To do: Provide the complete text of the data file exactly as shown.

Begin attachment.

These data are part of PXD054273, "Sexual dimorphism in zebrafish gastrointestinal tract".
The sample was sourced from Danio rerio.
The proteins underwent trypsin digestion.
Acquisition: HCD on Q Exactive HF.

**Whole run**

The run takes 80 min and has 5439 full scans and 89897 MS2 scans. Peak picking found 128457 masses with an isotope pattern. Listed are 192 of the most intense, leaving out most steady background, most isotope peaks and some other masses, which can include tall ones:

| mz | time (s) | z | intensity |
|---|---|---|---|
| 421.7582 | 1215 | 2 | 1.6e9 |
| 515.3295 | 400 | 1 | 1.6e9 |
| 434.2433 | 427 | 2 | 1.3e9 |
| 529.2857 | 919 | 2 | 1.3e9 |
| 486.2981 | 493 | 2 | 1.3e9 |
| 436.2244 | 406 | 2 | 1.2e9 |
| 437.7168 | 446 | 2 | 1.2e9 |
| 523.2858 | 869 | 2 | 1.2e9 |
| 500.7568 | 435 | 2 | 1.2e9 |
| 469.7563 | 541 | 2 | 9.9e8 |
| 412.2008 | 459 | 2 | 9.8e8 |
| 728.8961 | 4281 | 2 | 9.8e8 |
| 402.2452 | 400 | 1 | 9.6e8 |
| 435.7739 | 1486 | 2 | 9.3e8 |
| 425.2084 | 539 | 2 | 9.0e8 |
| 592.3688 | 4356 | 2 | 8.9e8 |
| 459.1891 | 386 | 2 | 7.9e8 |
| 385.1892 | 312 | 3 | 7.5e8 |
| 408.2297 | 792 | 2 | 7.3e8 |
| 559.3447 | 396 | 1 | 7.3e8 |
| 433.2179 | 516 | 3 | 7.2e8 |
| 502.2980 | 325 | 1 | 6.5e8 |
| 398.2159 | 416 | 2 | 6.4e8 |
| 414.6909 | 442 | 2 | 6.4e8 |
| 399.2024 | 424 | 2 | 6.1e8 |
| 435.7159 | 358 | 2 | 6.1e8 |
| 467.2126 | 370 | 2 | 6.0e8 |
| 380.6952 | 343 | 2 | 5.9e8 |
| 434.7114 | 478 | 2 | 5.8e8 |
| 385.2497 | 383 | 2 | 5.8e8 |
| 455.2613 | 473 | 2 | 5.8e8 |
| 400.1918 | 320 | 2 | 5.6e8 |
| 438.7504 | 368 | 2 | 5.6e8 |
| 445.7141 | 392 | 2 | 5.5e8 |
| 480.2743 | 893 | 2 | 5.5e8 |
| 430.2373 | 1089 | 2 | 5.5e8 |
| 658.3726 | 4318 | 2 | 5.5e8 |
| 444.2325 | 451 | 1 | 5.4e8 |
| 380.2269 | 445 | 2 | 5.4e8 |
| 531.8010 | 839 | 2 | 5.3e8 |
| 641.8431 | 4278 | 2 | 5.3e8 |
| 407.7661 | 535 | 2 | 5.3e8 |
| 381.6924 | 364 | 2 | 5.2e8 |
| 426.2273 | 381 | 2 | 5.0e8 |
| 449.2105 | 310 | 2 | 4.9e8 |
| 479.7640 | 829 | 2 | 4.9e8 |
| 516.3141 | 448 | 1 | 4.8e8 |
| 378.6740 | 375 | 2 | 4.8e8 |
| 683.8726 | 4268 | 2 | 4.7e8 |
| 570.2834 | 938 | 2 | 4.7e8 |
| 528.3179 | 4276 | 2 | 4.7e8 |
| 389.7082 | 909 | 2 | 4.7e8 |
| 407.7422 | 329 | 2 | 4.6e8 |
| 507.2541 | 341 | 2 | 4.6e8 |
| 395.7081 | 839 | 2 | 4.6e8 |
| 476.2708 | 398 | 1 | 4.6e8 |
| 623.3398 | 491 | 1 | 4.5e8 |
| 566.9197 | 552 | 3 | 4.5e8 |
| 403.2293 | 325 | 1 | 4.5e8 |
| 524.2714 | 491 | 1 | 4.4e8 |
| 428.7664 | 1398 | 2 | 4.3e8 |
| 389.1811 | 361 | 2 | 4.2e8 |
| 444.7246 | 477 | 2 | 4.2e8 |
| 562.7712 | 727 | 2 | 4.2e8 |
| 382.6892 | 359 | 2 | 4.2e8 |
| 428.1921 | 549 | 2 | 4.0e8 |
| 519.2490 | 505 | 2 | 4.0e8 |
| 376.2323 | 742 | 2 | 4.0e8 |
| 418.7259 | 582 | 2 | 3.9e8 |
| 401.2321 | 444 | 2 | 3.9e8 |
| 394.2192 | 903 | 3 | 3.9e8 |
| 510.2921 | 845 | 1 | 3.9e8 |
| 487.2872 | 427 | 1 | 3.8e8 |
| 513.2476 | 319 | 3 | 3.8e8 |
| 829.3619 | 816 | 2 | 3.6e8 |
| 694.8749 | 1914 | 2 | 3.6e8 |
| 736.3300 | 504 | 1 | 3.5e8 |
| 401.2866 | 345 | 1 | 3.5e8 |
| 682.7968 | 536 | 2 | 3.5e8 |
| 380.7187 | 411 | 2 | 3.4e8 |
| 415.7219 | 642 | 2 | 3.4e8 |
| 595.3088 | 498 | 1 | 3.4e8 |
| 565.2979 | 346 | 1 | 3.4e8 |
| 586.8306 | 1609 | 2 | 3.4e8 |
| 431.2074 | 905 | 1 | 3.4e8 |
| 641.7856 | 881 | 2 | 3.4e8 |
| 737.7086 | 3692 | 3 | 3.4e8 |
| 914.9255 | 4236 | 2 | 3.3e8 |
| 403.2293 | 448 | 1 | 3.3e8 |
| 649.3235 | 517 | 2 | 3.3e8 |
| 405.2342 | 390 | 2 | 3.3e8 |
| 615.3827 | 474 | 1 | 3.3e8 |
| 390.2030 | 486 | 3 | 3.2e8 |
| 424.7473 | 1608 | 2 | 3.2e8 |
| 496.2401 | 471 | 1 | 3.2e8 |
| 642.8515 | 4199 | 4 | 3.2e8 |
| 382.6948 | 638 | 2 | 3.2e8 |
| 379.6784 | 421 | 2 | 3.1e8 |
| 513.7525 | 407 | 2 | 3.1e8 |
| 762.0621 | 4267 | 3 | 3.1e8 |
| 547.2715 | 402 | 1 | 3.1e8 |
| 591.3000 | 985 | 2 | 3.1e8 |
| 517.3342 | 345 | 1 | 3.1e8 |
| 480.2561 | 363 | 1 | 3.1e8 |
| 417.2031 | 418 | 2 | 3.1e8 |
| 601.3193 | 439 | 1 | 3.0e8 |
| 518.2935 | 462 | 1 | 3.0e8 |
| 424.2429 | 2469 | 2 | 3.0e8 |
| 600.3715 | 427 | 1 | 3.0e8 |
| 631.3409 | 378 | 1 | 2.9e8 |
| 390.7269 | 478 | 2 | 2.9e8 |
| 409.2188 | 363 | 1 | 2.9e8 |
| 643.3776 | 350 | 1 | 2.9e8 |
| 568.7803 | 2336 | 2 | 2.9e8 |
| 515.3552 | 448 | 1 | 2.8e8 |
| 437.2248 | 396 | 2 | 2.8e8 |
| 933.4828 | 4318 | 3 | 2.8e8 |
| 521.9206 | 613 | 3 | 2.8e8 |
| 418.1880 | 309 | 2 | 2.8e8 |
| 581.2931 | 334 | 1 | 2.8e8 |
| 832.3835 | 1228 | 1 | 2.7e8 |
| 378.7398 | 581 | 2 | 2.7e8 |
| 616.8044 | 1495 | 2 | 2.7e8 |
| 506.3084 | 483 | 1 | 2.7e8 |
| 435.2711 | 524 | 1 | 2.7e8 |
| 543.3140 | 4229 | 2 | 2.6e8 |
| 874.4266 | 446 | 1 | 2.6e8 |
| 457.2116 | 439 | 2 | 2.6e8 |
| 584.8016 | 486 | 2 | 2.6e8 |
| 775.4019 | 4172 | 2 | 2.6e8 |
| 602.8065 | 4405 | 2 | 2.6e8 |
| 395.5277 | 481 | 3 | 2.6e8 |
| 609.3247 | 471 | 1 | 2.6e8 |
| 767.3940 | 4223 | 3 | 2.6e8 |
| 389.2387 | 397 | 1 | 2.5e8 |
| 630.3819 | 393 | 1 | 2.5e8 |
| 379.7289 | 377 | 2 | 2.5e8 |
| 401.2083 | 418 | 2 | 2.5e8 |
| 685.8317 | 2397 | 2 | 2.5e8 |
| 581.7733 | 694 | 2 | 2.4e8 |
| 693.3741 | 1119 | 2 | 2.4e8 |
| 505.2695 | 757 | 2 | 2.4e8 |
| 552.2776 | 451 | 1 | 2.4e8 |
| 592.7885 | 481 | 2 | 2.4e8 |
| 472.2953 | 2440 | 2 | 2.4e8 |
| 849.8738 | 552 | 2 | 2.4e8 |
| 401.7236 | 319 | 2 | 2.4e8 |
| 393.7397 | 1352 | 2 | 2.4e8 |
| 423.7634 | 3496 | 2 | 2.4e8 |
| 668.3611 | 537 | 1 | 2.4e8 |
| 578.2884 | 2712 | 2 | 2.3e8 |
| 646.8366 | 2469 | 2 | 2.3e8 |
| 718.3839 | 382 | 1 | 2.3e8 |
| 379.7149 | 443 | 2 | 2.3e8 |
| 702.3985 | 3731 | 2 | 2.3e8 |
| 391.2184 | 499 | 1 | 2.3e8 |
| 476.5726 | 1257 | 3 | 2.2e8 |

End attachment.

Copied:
These data are part of PXD054273, "Sexual dimorphism in zebrafish gastrointestinal tract".
The sample was sourced from Danio rerio.
The proteins underwent trypsin digestion.
Acquisition: HCD on Q Exactive HF.

**Whole run**

The run takes 80 min and has 5439 full scans and 89897 MS2 scans. Peak picking found 128457 masses with an isotope pattern. Listed are 192 of the most intense, leaving out most steady background, most isotope peaks and some other masses, which can include tall ones:

| mz | time (s) | z | intensity |
|---|---|---|---|
| 421.7582 | 1215 | 2 | 1.6e9 |
| 515.3295 | 400 | 1 | 1.6e9 |
| 434.2433 | 427 | 2 | 1.3e9 |
| 529.2857 | 919 | 2 | 1.3e9 |
| 486.2981 | 493 | 2 | 1.3e9 |
| 436.2244 | 406 | 2 | 1.2e9 |
| 437.7168 | 446 | 2 | 1.2e9 |
| 523.2858 | 869 | 2 | 1.2e9 |
| 500.7568 | 435 | 2 | 1.2e9 |
| 469.7563 | 541 | 2 | 9.9e8 |
| 412.2008 | 459 | 2 | 9.8e8 |
| 728.8961 | 4281 | 2 | 9.8e8 |
| 402.2452 | 400 | 1 | 9.6e8 |
| 435.7739 | 1486 | 2 | 9.3e8 |
| 425.2084 | 539 | 2 | 9.0e8 |
| 592.3688 | 4356 | 2 | 8.9e8 |
| 459.1891 | 386 | 2 | 7.9e8 |
| 385.1892 | 312 | 3 | 7.5e8 |
| 408.2297 | 792 | 2 | 7.3e8 |
| 559.3447 | 396 | 1 | 7.3e8 |
| 433.2179 | 516 | 3 | 7.2e8 |
| 502.2980 | 325 | 1 | 6.5e8 |
| 398.2159 | 416 | 2 | 6.4e8 |
| 414.6909 | 442 | 2 | 6.4e8 |
| 399.2024 | 424 | 2 | 6.1e8 |
| 435.7159 | 358 | 2 | 6.1e8 |
| 467.2126 | 370 | 2 | 6.0e8 |
| 380.6952 | 343 | 2 | 5.9e8 |
| 434.7114 | 478 | 2 | 5.8e8 |
| 385.2497 | 383 | 2 | 5.8e8 |
| 455.2613 | 473 | 2 | 5.8e8 |
| 400.1918 | 320 | 2 | 5.6e8 |
| 438.7504 | 368 | 2 | 5.6e8 |
| 445.7141 | 392 | 2 | 5.5e8 |
| 480.2743 | 893 | 2 | 5.5e8 |
| 430.2373 | 1089 | 2 | 5.5e8 |
| 658.3726 | 4318 | 2 | 5.5e8 |
| 444.2325 | 451 | 1 | 5.4e8 |
| 380.2269 | 445 | 2 | 5.4e8 |
| 531.8010 | 839 | 2 | 5.3e8 |
| 641.8431 | 4278 | 2 | 5.3e8 |
| 407.7661 | 535 | 2 | 5.3e8 |
| 381.6924 | 364 | 2 | 5.2e8 |
| 426.2273 | 381 | 2 | 5.0e8 |
| 449.2105 | 310 | 2 | 4.9e8 |
| 479.7640 | 829 | 2 | 4.9e8 |
| 516.3141 | 448 | 1 | 4.8e8 |
| 378.6740 | 375 | 2 | 4.8e8 |
| 683.8726 | 4268 | 2 | 4.7e8 |
| 570.2834 | 938 | 2 | 4.7e8 |
| 528.3179 | 4276 | 2 | 4.7e8 |
| 389.7082 | 909 | 2 | 4.7e8 |
| 407.7422 | 329 | 2 | 4.6e8 |
| 507.2541 | 341 | 2 | 4.6e8 |
| 395.7081 | 839 | 2 | 4.6e8 |
| 476.2708 | 398 | 1 | 4.6e8 |
| 623.3398 | 491 | 1 | 4.5e8 |
| 566.9197 | 552 | 3 | 4.5e8 |
| 403.2293 | 325 | 1 | 4.5e8 |
| 524.2714 | 491 | 1 | 4.4e8 |
| 428.7664 | 1398 | 2 | 4.3e8 |
| 389.1811 | 361 | 2 | 4.2e8 |
| 444.7246 | 477 | 2 | 4.2e8 |
| 562.7712 | 727 | 2 | 4.2e8 |
| 382.6892 | 359 | 2 | 4.2e8 |
| 428.1921 | 549 | 2 | 4.0e8 |
| 519.2490 | 505 | 2 | 4.0e8 |
| 376.2323 | 742 | 2 | 4.0e8 |
| 418.7259 | 582 | 2 | 3.9e8 |
| 401.2321 | 444 | 2 | 3.9e8 |
| 394.2192 | 903 | 3 | 3.9e8 |
| 510.2921 | 845 | 1 | 3.9e8 |
| 487.2872 | 427 | 1 | 3.8e8 |
| 513.2476 | 319 | 3 | 3.8e8 |
| 829.3619 | 816 | 2 | 3.6e8 |
| 694.8749 | 1914 | 2 | 3.6e8 |
| 736.3300 | 504 | 1 | 3.5e8 |
| 401.2866 | 345 | 1 | 3.5e8 |
| 682.7968 | 536 | 2 | 3.5e8 |
| 380.7187 | 411 | 2 | 3.4e8 |
| 415.7219 | 642 | 2 | 3.4e8 |
| 595.3088 | 498 | 1 | 3.4e8 |
| 565.2979 | 346 | 1 | 3.4e8 |
| 586.8306 | 1609 | 2 | 3.4e8 |
| 431.2074 | 905 | 1 | 3.4e8 |
| 641.7856 | 881 | 2 | 3.4e8 |
| 737.7086 | 3692 | 3 | 3.4e8 |
| 914.9255 | 4236 | 2 | 3.3e8 |
| 403.2293 | 448 | 1 | 3.3e8 |
| 649.3235 | 517 | 2 | 3.3e8 |
| 405.2342 | 390 | 2 | 3.3e8 |
| 615.3827 | 474 | 1 | 3.3e8 |
| 390.2030 | 486 | 3 | 3.2e8 |
| 424.7473 | 1608 | 2 | 3.2e8 |
| 496.2401 | 471 | 1 | 3.2e8 |
| 642.8515 | 4199 | 4 | 3.2e8 |
| 382.6948 | 638 | 2 | 3.2e8 |
| 379.6784 | 421 | 2 | 3.1e8 |
| 513.7525 | 407 | 2 | 3.1e8 |
| 762.0621 | 4267 | 3 | 3.1e8 |
| 547.2715 | 402 | 1 | 3.1e8 |
| 591.3000 | 985 | 2 | 3.1e8 |
| 517.3342 | 345 | 1 | 3.1e8 |
| 480.2561 | 363 | 1 | 3.1e8 |
| 417.2031 | 418 | 2 | 3.1e8 |
| 601.3193 | 439 | 1 | 3.0e8 |
| 518.2935 | 462 | 1 | 3.0e8 |
| 424.2429 | 2469 | 2 | 3.0e8 |
| 600.3715 | 427 | 1 | 3.0e8 |
| 631.3409 | 378 | 1 | 2.9e8 |
| 390.7269 | 478 | 2 | 2.9e8 |
| 409.2188 | 363 | 1 | 2.9e8 |
| 643.3776 | 350 | 1 | 2.9e8 |
| 568.7803 | 2336 | 2 | 2.9e8 |
| 515.3552 | 448 | 1 | 2.8e8 |
| 437.2248 | 396 | 2 | 2.8e8 |
| 933.4828 | 4318 | 3 | 2.8e8 |
| 521.9206 | 613 | 3 | 2.8e8 |
| 418.1880 | 309 | 2 | 2.8e8 |
| 581.2931 | 334 | 1 | 2.8e8 |
| 832.3835 | 1228 | 1 | 2.7e8 |
| 378.7398 | 581 | 2 | 2.7e8 |
| 616.8044 | 1495 | 2 | 2.7e8 |
| 506.3084 | 483 | 1 | 2.7e8 |
| 435.2711 | 524 | 1 | 2.7e8 |
| 543.3140 | 4229 | 2 | 2.6e8 |
| 874.4266 | 446 | 1 | 2.6e8 |
| 457.2116 | 439 | 2 | 2.6e8 |
| 584.8016 | 486 | 2 | 2.6e8 |
| 775.4019 | 4172 | 2 | 2.6e8 |
| 602.8065 | 4405 | 2 | 2.6e8 |
| 395.5277 | 481 | 3 | 2.6e8 |
| 609.3247 | 471 | 1 | 2.6e8 |
| 767.3940 | 4223 | 3 | 2.6e8 |
| 389.2387 | 397 | 1 | 2.5e8 |
| 630.3819 | 393 | 1 | 2.5e8 |
| 379.7289 | 377 | 2 | 2.5e8 |
| 401.2083 | 418 | 2 | 2.5e8 |
| 685.8317 | 2397 | 2 | 2.5e8 |
| 581.7733 | 694 | 2 | 2.4e8 |
| 693.3741 | 1119 | 2 | 2.4e8 |
| 505.2695 | 757 | 2 | 2.4e8 |
| 552.2776 | 451 | 1 | 2.4e8 |
| 592.7885 | 481 | 2 | 2.4e8 |
| 472.2953 | 2440 | 2 | 2.4e8 |
| 849.8738 | 552 | 2 | 2.4e8 |
| 401.7236 | 319 | 2 | 2.4e8 |
| 393.7397 | 1352 | 2 | 2.4e8 |
| 423.7634 | 3496 | 2 | 2.4e8 |
| 668.3611 | 537 | 1 | 2.4e8 |
| 578.2884 | 2712 | 2 | 2.3e8 |
| 646.8366 | 2469 | 2 | 2.3e8 |
| 718.3839 | 382 | 1 | 2.3e8 |
| 379.7149 | 443 | 2 | 2.3e8 |
| 702.3985 | 3731 | 2 | 2.3e8 |
| 391.2184 | 499 | 1 | 2.3e8 |
| 476.5726 | 1257 | 3 | 2.2e8 |